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Servicing the Oil Fields of Santa Fe Springs

Rare two sided advertising map of the Santa Fe Springs area, published by oil field services engineering company Homer R. Dulin Company.

One side of the map provides a Fairchild Aerial Survey map of Santa Fe Springs, surriounded by contemporary advertising.

The second side of the map provides a cadastral style mapping of Santa Fe Srings, meticulously locating land owners and well locations, with an inset map which is even more detailed.  The whole is again surrounded by advertising for oil services providers and Rose Liquors.

Santa Fe Springs

The history of the area dates back to the San Gabriel Mission.  The first land  grant in the area was made to  José Manuel Nieto, in 1789.  The grant consisted of 300,000 acres, from Puente Hills to the Pacific, and was called Rancho La Zanja.

Dr. James E. Fulton came to the area as an agent for the San Gertrudes Land Company in 1871. While drilling a well for water, he discovered a sulfur spring, and developed it by 1874 into a health spa with a small hotel in the area. In 1886, the Atchison, Topeka & Santa Fe Railway purchased land from Fulton to run the train line from Los Angeles to San Diego.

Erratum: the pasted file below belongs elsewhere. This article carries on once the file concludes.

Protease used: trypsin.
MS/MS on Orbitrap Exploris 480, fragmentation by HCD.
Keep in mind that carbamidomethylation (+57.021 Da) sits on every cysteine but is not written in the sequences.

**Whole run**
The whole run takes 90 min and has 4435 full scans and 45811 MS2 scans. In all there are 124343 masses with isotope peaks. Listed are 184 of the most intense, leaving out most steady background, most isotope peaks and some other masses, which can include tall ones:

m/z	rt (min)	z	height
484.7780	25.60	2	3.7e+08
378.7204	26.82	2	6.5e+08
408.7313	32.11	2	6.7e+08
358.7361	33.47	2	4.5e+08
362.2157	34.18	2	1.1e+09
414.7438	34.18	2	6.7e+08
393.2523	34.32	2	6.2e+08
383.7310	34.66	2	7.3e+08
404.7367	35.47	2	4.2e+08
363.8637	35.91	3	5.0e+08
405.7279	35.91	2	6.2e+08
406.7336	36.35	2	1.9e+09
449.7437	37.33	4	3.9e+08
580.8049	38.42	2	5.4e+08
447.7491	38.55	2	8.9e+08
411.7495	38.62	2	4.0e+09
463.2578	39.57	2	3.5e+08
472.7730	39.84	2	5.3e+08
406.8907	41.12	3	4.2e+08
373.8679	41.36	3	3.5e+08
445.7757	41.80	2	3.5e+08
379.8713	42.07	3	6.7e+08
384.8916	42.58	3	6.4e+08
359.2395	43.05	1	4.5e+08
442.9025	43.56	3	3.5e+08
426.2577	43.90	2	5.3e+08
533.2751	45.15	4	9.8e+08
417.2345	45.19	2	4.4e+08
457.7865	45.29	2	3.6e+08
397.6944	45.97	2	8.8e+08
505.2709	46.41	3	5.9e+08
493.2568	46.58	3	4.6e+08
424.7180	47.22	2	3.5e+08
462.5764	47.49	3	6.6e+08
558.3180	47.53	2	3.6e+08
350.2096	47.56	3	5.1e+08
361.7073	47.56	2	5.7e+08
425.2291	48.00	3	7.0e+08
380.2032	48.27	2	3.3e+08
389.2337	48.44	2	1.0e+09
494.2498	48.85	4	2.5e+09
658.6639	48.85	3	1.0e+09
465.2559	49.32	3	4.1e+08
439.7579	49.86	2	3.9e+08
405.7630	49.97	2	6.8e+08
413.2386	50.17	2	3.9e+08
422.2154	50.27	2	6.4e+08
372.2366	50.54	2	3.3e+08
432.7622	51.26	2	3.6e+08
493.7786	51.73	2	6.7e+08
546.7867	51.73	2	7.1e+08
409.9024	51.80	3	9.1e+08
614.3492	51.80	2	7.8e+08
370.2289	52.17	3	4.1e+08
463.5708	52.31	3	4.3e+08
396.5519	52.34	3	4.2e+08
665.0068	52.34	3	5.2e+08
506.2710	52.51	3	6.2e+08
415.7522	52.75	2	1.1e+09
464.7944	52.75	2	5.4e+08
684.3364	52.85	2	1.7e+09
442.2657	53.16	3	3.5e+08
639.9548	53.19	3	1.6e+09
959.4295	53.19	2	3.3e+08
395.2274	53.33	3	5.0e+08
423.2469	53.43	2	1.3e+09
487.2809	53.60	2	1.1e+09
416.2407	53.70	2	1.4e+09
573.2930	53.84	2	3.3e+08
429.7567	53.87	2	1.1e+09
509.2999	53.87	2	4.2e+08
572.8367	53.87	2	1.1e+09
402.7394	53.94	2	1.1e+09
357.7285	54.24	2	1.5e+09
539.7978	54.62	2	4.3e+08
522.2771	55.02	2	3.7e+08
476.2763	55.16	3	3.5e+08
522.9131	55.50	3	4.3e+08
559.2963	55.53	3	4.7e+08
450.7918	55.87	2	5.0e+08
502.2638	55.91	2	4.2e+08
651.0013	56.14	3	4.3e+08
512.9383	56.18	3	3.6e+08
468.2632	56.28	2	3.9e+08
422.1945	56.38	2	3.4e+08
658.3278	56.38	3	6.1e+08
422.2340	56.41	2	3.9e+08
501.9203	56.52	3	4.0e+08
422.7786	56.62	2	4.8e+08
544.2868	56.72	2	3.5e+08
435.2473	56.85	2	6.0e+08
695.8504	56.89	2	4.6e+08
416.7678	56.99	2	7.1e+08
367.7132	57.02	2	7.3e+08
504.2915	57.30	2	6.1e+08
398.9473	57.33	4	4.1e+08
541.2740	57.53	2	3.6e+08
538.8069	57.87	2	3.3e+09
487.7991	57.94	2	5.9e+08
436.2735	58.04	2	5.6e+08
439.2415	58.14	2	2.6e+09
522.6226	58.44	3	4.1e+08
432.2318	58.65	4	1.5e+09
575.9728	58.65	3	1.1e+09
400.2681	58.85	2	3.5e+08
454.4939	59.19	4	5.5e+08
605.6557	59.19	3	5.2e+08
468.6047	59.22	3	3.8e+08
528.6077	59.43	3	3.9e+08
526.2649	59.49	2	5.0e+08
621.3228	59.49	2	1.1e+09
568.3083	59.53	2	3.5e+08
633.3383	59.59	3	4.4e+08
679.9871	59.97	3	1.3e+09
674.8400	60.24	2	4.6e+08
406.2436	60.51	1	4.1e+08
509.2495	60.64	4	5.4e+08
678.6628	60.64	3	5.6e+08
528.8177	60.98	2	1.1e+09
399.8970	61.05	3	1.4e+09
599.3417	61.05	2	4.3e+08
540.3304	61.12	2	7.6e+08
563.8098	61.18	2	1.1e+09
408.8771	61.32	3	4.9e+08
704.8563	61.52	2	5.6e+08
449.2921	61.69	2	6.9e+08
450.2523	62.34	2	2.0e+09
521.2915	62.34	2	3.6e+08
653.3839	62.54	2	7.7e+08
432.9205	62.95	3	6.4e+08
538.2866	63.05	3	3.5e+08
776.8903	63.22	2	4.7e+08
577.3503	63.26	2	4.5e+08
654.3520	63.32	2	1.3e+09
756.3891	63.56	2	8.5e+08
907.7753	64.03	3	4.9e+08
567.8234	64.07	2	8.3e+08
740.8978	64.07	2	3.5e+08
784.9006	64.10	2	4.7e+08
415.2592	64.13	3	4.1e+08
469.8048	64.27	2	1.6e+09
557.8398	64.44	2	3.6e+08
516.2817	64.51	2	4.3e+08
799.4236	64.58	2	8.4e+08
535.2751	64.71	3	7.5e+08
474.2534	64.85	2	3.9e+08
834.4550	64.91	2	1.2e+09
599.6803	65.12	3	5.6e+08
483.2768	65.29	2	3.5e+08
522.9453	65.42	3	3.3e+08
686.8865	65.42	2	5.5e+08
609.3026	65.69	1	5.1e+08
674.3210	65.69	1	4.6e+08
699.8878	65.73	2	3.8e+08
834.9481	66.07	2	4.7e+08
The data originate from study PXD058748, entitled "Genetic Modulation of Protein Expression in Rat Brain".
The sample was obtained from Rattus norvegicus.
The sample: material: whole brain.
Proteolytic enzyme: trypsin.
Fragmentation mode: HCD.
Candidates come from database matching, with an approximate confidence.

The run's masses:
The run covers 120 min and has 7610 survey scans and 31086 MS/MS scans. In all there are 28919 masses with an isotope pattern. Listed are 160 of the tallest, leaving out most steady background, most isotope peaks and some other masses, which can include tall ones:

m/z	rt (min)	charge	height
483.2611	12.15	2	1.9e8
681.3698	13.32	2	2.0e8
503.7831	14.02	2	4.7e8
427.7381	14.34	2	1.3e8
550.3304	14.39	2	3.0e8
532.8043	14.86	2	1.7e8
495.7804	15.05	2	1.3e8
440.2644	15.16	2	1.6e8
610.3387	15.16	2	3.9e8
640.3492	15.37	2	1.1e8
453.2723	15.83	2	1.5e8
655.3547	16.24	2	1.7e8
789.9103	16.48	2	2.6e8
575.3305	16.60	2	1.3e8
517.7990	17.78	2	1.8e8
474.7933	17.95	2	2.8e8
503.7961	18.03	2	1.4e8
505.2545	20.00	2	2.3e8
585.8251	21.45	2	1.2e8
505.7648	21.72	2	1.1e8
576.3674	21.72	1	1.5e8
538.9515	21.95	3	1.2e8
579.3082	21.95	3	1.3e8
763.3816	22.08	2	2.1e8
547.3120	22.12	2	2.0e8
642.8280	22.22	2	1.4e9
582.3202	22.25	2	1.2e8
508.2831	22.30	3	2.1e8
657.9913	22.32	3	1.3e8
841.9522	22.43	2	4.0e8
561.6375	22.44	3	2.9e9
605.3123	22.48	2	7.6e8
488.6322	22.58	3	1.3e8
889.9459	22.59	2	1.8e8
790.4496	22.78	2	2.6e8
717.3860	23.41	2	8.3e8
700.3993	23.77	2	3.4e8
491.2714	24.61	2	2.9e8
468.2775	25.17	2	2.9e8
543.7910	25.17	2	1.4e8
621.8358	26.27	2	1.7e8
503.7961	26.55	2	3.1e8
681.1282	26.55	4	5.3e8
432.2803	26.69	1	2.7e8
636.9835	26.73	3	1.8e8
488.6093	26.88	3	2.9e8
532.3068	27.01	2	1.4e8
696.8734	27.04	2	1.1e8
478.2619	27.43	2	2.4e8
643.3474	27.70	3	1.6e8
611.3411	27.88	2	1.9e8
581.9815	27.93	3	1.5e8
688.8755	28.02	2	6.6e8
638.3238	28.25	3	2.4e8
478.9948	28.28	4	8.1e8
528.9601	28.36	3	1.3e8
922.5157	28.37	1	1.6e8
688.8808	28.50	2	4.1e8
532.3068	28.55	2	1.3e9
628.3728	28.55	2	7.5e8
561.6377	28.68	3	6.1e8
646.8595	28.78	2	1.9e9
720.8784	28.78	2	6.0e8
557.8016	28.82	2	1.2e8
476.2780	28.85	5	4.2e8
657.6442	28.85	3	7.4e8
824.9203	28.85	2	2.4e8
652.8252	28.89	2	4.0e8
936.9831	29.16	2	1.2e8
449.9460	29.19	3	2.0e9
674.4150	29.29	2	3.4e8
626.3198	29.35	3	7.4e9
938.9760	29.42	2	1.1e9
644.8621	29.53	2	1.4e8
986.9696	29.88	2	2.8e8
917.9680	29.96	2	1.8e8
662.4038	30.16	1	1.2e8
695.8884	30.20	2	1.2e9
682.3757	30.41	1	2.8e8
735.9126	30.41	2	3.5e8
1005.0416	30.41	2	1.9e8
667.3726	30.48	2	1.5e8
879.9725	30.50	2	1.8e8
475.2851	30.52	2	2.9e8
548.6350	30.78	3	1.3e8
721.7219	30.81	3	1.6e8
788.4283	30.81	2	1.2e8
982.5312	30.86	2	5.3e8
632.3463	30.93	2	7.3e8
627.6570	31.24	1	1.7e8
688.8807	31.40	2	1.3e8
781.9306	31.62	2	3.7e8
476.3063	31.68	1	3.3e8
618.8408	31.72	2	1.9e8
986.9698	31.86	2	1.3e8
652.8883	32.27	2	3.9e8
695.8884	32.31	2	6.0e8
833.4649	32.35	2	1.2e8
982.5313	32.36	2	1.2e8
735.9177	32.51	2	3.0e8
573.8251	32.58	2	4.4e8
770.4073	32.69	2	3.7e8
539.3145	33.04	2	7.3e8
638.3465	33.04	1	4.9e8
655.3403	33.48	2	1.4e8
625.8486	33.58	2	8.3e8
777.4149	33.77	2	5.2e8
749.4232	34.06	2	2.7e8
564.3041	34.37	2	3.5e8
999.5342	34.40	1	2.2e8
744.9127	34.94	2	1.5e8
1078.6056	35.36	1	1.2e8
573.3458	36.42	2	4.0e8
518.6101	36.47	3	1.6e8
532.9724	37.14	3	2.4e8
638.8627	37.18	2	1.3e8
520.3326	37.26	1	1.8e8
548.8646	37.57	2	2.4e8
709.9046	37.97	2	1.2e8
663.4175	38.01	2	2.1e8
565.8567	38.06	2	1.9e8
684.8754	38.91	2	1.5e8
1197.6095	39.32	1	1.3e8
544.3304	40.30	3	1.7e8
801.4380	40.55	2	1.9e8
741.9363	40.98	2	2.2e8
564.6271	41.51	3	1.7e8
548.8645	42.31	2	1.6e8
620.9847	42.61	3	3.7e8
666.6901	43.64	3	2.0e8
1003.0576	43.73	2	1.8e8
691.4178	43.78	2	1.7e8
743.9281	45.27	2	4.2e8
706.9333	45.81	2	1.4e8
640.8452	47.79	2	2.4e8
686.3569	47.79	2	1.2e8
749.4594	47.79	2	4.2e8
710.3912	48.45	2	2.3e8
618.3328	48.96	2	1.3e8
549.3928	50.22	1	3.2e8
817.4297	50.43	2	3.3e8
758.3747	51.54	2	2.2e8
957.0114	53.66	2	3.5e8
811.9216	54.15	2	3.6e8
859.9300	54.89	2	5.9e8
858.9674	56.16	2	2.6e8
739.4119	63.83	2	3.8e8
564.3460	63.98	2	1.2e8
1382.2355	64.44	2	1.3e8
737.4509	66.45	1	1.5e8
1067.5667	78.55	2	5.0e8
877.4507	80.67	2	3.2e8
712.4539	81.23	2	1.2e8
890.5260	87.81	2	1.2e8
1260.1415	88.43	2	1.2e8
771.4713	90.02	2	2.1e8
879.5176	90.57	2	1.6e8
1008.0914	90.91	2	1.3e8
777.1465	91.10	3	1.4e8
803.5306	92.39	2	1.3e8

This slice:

In 1907, the Union Oil Company of California began drilling near the intersection of Norwalk Blvd. and Telegraph Road, but the first two wells were unsuccessful.  In 1921, the Union-Bell gusher set off an oil rush and by 1922 the Santa Fe Springs oil field was considered one of the richest pools in petroleum history.

Santa Fe Springs became a major center for speculators. Prospective investors were bused into the field, served a free lunch in circus tents, and told stories about the fortunes made in oil. In 1923 the state legislature limited the amount of stock that could be sold in a well.

In the 1920s the field produced as much as 345,000 barrels daily, exceeding production at Signal Hill and Huntington Beach. Production slowed as the decade went on, and by 1928 the Wilshire Oil Company was drilling in deep sand levels. Production levels dropped each year from then on, but by 1938 the field had yielded a total of more than 440,000,000 barrels of oil.


The map is apparently unrecorded.  We were unable to find any examples in OCLC or elsewhere.